Mazda has been smart enough to leave well-enough largely alone in the 2010 Mazda6 sedan.
They’ve made only minor alterations to the 2009 model which won Automobile Journalists Association of Canada (AJAC) honours as best new family car in the $22,000 to $30,000 range.
My demo car arrived from Mazda Canada as a bit of a surprise – a pleasant one – and I’m a happy car tester.
I can’t quite put my finger on why this car has such an appeal for me. I think it’s a whole host of things because when you come right down to it, Mazda6 is not a “holy cow, look at that” kind of design.
The test car is in GT trim, but there’s no exterior badging to indicate its pedigree. The only indication that the hood conceals a four-cylinder engine rather than a V6 is the single dual-outlet exhaust. The V6 rear-end displays a dual-exhaust system.
The exterior certainly is attractive in a girl-next-door kind of way: wholesome, well-proportioned, well-mannered, well-dressed without being flashy.
Dressed in silver — which Mazda calls brilliant silver metallic (the least imaginative of available colour names) — she makes her way through throngs of traffic without attracting much attention.
She keeps her fun side well disguised, but it’s there if you want to unleash it.
If you didn’t know it’s a four-cylinder engine under the hood, you’d get out and check under the bonnet. It’s that good.
The 2.5-L four-banger makes full use of its 167 lb. ft. of torque to whip up its 170 horses.
In the test car, shifting is handled by an ultra-smooth five-speed automatic transmission with sport shift.
This 4 with a 5 in a 6 combo (engine, tranny and sedan) drives like a car with a much bigger powerplant. It’s V6-quick off the line and gets around traffic in a hurry when called upon while the transmission moves smoothly through its shift patterns with nary a pause.
There’s none of that buzzy-when-busy four-cylinder protest song you hear in many vehicles. The cabin remains isolated from engine noise even under hard acceleration.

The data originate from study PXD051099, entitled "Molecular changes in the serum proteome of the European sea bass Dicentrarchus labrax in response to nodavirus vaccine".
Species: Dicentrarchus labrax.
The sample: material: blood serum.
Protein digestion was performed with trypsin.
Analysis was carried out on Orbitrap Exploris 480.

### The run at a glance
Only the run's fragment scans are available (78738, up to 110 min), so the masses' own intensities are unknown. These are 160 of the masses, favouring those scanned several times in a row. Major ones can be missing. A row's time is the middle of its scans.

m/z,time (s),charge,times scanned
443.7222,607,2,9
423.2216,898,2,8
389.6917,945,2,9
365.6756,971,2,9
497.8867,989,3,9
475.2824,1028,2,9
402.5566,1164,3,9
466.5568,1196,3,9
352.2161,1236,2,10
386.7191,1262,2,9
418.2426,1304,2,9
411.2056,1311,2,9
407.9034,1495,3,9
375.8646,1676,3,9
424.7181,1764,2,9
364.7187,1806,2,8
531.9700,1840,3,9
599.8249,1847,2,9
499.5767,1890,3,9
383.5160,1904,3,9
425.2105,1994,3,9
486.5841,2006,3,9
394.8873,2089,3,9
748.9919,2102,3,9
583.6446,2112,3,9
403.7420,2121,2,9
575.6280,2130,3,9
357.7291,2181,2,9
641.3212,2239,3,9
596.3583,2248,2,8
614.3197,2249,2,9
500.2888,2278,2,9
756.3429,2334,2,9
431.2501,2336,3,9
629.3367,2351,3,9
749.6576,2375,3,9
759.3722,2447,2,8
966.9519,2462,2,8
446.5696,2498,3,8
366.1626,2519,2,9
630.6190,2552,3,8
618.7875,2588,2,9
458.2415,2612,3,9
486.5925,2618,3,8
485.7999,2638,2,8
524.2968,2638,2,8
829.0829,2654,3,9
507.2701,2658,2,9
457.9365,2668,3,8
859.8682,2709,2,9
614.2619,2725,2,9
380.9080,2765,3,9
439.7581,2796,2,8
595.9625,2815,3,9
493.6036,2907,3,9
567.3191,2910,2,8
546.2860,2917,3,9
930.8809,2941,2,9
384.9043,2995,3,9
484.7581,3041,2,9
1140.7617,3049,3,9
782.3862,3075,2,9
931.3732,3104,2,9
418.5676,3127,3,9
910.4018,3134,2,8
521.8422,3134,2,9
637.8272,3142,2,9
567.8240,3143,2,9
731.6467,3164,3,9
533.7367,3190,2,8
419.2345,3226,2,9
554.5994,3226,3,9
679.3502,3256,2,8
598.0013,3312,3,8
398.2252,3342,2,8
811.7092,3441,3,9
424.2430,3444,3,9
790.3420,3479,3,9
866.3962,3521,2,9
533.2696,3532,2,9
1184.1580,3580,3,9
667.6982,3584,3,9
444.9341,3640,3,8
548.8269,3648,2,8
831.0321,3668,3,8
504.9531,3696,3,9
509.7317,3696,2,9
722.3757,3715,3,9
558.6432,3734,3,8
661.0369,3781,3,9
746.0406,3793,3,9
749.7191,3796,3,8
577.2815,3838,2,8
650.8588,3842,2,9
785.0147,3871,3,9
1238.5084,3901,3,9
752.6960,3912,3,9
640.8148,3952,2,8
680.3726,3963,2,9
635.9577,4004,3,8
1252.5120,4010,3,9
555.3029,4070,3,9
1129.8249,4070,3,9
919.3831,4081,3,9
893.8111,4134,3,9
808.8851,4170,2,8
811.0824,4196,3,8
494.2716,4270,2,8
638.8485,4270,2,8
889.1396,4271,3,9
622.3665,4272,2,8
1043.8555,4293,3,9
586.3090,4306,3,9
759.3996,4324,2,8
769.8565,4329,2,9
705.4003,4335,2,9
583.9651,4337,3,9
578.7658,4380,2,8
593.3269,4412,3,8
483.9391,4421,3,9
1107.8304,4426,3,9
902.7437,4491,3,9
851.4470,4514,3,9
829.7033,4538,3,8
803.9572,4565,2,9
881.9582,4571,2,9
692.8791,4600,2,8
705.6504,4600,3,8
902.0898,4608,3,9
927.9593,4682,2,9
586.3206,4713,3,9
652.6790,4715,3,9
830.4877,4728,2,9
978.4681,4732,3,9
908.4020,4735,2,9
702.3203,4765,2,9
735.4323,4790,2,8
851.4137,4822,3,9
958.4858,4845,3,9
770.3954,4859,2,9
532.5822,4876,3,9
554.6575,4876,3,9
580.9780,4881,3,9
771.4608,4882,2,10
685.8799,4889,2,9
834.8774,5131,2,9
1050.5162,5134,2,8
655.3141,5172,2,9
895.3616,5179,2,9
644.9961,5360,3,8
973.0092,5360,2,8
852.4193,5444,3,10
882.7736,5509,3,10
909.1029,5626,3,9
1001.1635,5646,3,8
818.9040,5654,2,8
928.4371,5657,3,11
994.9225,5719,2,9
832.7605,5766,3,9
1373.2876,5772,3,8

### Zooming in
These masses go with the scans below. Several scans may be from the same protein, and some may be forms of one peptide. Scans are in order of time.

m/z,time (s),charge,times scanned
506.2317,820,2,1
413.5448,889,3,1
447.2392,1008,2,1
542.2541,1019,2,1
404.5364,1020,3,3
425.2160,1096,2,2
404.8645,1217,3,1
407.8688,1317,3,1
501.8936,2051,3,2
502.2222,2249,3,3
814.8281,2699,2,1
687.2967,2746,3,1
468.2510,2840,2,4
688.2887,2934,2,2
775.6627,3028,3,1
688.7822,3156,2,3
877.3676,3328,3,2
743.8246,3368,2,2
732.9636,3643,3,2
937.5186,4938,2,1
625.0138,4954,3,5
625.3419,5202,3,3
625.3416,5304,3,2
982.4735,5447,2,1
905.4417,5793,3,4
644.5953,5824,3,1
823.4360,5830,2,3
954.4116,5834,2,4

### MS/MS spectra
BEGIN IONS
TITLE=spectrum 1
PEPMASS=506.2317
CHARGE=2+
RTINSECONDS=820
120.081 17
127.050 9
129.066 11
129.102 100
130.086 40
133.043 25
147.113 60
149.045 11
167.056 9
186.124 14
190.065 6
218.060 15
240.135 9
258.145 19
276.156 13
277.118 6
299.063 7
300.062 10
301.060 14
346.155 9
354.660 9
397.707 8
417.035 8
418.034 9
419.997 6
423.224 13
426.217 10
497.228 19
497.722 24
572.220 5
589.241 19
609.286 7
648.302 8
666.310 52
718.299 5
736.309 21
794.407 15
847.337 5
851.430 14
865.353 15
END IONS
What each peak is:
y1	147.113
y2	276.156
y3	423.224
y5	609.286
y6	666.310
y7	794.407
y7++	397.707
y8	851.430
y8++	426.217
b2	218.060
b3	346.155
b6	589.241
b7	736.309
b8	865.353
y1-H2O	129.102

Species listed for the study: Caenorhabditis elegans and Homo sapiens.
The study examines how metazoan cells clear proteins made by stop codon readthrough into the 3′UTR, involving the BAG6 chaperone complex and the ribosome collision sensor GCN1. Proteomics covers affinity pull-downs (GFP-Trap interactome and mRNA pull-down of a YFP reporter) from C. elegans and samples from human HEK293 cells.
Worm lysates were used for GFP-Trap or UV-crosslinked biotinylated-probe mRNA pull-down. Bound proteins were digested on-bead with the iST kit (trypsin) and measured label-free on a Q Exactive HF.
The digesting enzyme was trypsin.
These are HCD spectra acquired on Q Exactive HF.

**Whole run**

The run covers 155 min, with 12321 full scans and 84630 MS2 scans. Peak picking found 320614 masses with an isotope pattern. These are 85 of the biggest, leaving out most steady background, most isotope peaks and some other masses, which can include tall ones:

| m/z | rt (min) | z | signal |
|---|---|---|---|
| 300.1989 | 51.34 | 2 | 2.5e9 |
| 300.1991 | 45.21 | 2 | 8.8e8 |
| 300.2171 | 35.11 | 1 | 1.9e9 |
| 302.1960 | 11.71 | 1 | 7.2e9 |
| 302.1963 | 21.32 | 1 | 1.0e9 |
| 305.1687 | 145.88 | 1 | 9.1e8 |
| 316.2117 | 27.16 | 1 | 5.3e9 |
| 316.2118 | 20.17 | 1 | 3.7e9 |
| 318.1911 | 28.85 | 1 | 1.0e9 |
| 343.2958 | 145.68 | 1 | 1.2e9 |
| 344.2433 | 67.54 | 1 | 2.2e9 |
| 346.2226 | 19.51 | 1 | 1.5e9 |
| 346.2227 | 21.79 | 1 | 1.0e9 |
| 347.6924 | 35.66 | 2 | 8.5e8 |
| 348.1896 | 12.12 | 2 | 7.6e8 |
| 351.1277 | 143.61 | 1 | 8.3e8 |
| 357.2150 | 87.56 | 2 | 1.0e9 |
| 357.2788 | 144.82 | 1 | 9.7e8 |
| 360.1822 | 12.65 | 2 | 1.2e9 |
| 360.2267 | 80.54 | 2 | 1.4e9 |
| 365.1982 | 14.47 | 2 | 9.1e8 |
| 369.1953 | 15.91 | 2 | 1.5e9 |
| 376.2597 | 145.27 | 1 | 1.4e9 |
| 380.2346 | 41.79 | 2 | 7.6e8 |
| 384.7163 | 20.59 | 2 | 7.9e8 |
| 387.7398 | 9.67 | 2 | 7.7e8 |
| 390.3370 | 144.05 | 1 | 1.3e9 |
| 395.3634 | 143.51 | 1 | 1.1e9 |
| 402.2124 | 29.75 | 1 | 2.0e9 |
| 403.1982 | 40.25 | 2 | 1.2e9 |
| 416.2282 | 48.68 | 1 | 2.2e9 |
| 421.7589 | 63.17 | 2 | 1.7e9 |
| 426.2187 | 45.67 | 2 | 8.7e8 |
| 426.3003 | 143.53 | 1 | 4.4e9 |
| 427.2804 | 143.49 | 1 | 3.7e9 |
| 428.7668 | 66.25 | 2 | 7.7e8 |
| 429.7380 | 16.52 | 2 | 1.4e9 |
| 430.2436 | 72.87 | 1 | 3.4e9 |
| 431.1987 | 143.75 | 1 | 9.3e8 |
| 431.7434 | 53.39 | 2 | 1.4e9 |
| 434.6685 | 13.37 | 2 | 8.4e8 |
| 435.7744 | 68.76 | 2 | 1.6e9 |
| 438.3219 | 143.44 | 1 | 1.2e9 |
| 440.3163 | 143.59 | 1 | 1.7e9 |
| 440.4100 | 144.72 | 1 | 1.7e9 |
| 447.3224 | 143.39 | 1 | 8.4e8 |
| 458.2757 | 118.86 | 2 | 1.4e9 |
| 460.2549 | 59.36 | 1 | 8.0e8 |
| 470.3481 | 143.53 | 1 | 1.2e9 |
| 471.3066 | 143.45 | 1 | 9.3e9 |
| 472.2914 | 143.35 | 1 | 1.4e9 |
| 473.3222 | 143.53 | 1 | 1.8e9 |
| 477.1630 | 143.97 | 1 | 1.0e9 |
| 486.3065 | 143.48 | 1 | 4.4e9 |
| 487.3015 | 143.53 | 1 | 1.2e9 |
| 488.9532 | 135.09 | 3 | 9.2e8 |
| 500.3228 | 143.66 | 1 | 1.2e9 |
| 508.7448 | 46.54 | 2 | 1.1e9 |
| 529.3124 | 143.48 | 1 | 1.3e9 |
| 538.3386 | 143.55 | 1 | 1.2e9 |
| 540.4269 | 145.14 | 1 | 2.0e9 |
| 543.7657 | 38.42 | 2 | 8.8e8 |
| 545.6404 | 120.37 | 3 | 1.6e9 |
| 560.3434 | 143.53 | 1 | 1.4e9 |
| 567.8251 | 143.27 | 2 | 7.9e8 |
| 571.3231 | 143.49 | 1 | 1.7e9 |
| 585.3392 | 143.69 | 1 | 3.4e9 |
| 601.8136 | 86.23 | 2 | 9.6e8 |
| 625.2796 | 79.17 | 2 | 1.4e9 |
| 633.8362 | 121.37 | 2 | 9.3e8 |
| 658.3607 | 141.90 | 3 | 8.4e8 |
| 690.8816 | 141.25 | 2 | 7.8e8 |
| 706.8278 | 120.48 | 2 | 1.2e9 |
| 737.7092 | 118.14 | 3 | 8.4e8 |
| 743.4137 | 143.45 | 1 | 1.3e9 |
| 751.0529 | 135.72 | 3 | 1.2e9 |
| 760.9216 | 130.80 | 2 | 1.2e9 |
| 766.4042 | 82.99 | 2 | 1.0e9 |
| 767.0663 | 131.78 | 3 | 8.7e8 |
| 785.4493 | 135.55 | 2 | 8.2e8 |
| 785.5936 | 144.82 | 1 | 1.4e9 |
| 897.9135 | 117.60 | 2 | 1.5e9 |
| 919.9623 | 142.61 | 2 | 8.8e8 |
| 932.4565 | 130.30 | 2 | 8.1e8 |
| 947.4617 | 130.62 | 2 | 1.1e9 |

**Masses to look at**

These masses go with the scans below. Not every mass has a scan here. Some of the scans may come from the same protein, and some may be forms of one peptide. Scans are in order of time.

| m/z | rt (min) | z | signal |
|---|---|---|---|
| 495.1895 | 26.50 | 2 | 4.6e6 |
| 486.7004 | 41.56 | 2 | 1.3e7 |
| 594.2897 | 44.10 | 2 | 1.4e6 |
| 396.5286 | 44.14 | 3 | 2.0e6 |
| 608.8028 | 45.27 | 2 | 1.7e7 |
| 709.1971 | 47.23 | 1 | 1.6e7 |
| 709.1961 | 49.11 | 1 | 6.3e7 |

When I get out on the road, I’m reminded of one of the reasons I liked the last edition of Mazda6 – ride and handling and noise suppression.
On the highway, wind noise is barely a whisper and even with snow tires on the 18-inch alloy wheels, road noise is not an issue. There’s not untoward background noise to hamper enjoyment of the 10-speaker BOSE audio system.
From the driver’s perspective, visibility is excellent and enhanced by the blind spot monitor system that’s part of the optional Luxury Package. It’s an effective system, but I am still a little reluctant to depend on the BSM totally so I use the side mirrors to double check on what’s behind and beside me.
Everything I need to reach falls readily to hand and quickly becomes intuitive. Even the audio system is easier to use than in previous Mazda vehicles. Nice change.
At night the Xenon HID headlights provide exceptional illumination and a little judicious use of the manual light leveling adjustment makes oncoming drivers a little happier.
Passengers get plenty of head and leg room, although I still wouldn’t put anybody in the centre position of the back seat.
As for carrying stuff, the trunk is huge and cargo space can be greatly increased by flipping down the 60/40 split rear seatback.
This really is zoom zoom with room.
You find everything in here you could possibly need in a car. In fact, the only other option available on this test car is a navigation package.
I really don’t need the nav feature, after all, the girl next door lives, well, right next door!